Recent research could give new meaning to the term “beer gut.”
Beer may join red wine among vices with a healthy edge as a new study revealed that a lager a day, whether alcoholic or not, could help keep the gastroenterologist away — for men, at least.
The findings, published in the American Chemical Society’s Journal of Agriculture and Food Chemistry, showed that men who drank one lager each day had a more diverse colony of healthy gut microbes, compared to measurements taken before their daily beer regimen.
Previous studies have shown that a more robust gut microbiome — the bacteria, viruses and fungi that live there — leads to a lowered risk of developing certain chronic issues, such as heart disease and diabetes. Humans are packed with trillions of microorganisms in the gastrointestinal tract alone, which serves many biologic functions, including immune defense.
“Results from this study show that drinking beer increases gut bacterial diversity without significantly changing body weight,” said lead study author Ana Faria, professor at Nova University in Lisbon, Portugal, according to The Sun.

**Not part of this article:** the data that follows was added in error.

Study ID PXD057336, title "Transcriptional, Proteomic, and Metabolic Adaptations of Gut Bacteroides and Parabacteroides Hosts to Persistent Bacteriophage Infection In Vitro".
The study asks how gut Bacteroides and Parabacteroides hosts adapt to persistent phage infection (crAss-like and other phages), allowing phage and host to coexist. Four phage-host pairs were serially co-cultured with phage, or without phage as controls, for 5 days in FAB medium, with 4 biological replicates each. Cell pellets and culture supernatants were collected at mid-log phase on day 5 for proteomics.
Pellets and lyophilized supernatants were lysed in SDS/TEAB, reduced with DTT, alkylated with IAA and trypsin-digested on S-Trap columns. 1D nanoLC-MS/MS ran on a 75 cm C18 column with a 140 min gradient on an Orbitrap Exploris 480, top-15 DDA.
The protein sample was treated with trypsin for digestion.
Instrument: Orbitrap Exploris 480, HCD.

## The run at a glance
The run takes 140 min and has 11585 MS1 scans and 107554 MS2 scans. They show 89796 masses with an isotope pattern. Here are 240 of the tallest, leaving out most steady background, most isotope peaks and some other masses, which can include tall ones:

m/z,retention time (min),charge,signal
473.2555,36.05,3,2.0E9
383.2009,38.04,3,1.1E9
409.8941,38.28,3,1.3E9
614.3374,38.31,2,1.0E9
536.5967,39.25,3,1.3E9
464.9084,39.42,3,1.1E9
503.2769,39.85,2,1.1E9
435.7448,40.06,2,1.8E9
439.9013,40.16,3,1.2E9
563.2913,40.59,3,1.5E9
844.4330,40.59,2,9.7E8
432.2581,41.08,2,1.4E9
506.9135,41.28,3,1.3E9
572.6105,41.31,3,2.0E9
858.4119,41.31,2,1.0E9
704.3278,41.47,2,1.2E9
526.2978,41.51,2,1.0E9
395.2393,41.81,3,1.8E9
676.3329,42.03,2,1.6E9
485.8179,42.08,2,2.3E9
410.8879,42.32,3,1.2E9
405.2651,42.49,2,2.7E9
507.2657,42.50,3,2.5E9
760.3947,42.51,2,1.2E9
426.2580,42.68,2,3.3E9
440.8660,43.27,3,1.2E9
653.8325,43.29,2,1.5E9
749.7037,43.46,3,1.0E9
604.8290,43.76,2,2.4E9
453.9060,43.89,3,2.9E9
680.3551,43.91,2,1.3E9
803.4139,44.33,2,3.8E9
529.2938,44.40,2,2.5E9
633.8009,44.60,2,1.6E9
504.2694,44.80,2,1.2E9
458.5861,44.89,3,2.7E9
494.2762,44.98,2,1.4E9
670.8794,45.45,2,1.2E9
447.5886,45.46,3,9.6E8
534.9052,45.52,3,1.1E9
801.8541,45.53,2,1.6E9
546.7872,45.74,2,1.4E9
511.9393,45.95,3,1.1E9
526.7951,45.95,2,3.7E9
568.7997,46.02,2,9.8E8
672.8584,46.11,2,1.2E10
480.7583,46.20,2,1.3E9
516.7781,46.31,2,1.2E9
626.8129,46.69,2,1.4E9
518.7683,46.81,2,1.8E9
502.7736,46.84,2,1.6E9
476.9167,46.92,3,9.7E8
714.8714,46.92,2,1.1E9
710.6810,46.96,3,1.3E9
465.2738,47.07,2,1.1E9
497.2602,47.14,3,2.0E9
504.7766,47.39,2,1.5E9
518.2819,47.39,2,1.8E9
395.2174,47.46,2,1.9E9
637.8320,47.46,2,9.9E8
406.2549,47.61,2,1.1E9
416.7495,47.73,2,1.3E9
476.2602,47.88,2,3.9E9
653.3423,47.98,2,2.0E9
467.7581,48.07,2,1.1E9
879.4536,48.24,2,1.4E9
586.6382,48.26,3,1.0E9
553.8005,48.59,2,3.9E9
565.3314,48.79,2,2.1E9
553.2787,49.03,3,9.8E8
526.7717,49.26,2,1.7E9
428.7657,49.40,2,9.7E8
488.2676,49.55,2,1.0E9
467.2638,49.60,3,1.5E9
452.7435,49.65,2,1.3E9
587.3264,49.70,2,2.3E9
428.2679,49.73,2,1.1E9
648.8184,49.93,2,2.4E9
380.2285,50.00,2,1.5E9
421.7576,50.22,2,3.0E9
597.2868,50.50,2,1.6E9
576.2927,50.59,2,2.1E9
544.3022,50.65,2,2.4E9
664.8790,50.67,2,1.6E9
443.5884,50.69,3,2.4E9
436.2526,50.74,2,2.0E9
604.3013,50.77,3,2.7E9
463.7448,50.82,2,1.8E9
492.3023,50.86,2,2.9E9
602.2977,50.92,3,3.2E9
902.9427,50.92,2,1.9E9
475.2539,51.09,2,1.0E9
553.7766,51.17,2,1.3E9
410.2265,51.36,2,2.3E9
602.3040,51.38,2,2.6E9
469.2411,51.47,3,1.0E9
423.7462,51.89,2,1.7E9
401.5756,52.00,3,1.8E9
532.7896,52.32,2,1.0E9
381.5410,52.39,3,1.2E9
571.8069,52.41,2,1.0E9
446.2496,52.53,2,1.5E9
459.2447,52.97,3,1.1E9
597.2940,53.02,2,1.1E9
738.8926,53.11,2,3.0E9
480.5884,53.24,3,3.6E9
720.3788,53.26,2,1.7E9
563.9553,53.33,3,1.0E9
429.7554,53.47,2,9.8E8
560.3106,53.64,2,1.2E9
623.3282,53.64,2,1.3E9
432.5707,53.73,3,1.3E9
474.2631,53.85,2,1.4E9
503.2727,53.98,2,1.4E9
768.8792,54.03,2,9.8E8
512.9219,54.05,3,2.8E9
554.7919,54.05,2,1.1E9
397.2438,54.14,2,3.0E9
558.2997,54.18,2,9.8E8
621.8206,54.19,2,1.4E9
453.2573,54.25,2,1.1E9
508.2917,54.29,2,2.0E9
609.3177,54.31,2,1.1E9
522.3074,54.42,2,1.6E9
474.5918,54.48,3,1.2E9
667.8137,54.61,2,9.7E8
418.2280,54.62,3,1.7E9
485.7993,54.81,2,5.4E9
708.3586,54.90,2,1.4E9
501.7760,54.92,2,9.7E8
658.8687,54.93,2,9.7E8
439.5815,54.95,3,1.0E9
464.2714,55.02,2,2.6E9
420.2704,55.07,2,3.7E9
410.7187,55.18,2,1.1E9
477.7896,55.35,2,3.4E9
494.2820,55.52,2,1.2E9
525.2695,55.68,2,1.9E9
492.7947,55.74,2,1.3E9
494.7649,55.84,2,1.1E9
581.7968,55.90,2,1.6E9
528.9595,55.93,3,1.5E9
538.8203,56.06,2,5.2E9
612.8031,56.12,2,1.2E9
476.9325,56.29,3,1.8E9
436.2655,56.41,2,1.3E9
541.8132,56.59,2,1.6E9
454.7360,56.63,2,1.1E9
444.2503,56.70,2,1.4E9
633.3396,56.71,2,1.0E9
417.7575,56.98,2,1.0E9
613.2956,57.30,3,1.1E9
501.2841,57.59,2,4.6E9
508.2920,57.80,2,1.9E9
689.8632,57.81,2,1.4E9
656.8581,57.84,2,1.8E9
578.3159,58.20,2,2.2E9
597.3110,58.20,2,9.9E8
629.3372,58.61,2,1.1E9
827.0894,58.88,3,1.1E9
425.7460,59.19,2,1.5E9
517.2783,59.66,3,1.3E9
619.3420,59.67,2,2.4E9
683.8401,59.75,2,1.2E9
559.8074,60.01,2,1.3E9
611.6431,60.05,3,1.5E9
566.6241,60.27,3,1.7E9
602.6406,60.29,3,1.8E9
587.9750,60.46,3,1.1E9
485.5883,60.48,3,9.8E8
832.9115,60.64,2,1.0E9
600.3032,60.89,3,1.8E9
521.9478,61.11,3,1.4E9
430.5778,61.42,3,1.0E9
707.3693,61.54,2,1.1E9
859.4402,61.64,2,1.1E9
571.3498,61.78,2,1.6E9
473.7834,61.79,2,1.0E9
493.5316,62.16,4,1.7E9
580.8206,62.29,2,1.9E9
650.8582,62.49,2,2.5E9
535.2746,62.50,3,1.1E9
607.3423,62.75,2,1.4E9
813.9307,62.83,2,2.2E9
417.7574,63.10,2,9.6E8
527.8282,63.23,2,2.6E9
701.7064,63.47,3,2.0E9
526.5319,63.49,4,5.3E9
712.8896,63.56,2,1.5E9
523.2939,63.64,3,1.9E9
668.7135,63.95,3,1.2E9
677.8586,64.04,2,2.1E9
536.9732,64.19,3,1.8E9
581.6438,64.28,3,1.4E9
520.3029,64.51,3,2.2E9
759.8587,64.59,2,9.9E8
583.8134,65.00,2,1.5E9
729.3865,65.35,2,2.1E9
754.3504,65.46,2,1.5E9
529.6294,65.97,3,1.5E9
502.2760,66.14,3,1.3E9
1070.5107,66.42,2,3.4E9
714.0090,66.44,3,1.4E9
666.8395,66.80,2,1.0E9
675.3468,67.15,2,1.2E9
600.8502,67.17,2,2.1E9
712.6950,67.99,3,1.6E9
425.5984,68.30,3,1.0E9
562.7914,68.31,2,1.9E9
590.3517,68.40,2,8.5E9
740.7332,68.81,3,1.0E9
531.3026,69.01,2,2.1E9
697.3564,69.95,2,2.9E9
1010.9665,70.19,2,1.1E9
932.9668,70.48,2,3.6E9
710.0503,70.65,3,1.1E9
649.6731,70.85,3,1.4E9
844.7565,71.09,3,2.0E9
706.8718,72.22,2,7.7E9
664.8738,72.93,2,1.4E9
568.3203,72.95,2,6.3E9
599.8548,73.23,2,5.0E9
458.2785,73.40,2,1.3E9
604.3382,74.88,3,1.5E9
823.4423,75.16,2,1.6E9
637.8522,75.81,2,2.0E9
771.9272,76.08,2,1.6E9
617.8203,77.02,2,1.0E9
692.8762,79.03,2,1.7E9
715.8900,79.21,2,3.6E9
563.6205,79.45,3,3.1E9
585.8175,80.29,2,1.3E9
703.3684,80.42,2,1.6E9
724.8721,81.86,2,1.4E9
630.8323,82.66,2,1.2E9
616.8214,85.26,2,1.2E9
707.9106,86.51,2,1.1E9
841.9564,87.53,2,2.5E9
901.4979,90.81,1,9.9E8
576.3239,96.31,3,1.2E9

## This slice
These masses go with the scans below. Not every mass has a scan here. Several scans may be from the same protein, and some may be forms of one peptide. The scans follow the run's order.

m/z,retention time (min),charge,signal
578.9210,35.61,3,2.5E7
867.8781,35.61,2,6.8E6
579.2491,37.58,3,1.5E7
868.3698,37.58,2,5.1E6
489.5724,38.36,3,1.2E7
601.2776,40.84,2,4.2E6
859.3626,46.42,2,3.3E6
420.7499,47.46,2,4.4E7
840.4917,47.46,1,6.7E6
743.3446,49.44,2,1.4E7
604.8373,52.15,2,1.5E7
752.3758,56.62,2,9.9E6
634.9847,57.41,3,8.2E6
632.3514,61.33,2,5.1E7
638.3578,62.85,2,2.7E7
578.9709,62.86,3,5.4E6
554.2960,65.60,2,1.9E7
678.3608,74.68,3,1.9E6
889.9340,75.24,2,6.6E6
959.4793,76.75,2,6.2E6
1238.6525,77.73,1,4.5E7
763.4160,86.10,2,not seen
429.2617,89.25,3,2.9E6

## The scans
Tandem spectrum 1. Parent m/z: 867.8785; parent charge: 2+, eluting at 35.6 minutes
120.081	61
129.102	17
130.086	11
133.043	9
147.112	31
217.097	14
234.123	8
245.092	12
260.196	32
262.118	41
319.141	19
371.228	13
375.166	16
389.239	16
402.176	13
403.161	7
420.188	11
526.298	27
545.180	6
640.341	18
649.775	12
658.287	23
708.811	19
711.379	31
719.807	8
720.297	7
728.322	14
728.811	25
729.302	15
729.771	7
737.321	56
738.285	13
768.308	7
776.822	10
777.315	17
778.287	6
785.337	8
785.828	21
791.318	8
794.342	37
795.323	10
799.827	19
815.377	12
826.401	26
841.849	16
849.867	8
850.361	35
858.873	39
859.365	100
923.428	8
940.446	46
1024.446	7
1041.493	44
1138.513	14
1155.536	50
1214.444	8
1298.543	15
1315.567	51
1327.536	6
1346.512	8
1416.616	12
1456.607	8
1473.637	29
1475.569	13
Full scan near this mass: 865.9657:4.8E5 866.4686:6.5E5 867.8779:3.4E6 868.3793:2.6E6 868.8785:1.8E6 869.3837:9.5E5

Faria’s team enlisted 19 men, aged 23 to 58, to drink a 330-milliliter bottle of 5% Super Bock — a Portuguese European-style pale lager — or a non-alcoholic swap to drink each day. All of the participants considered themselves regular drinkers and had no serious health concerns during the trial.
They were surprised to find that even the alcoholic brew — too much of which can potentially wreak havoc on the gut — proved beneficial in moderate amounts.
Researchers of the new study suggest that the fermentation process in beer making — which produces microorganisms of its own — as well as the presence of micronutrients like polyphenols, could be the catalyst behind the male participants’ blooming gut.
“Beer is the main and probably only source of hop polyphenols in the human diet,” said Faria. “Hops also contain xanthohumol, which studies suggest lowers the risk of chronic diseases including obesity and diabetes.”
The US Centers for Disease Control and Prevention recommends adult men consume fewer than two alcoholic drinks per day and half as many for women.
Nevertheless, there are safer ways to build up your microbiome, such as through foods rich in pre- and probiotics, including kimchi, Greek yogurt, many fruits and vegetables — as well as by avoiding sugar, artificial sweeteners and, yes, binge-drinking.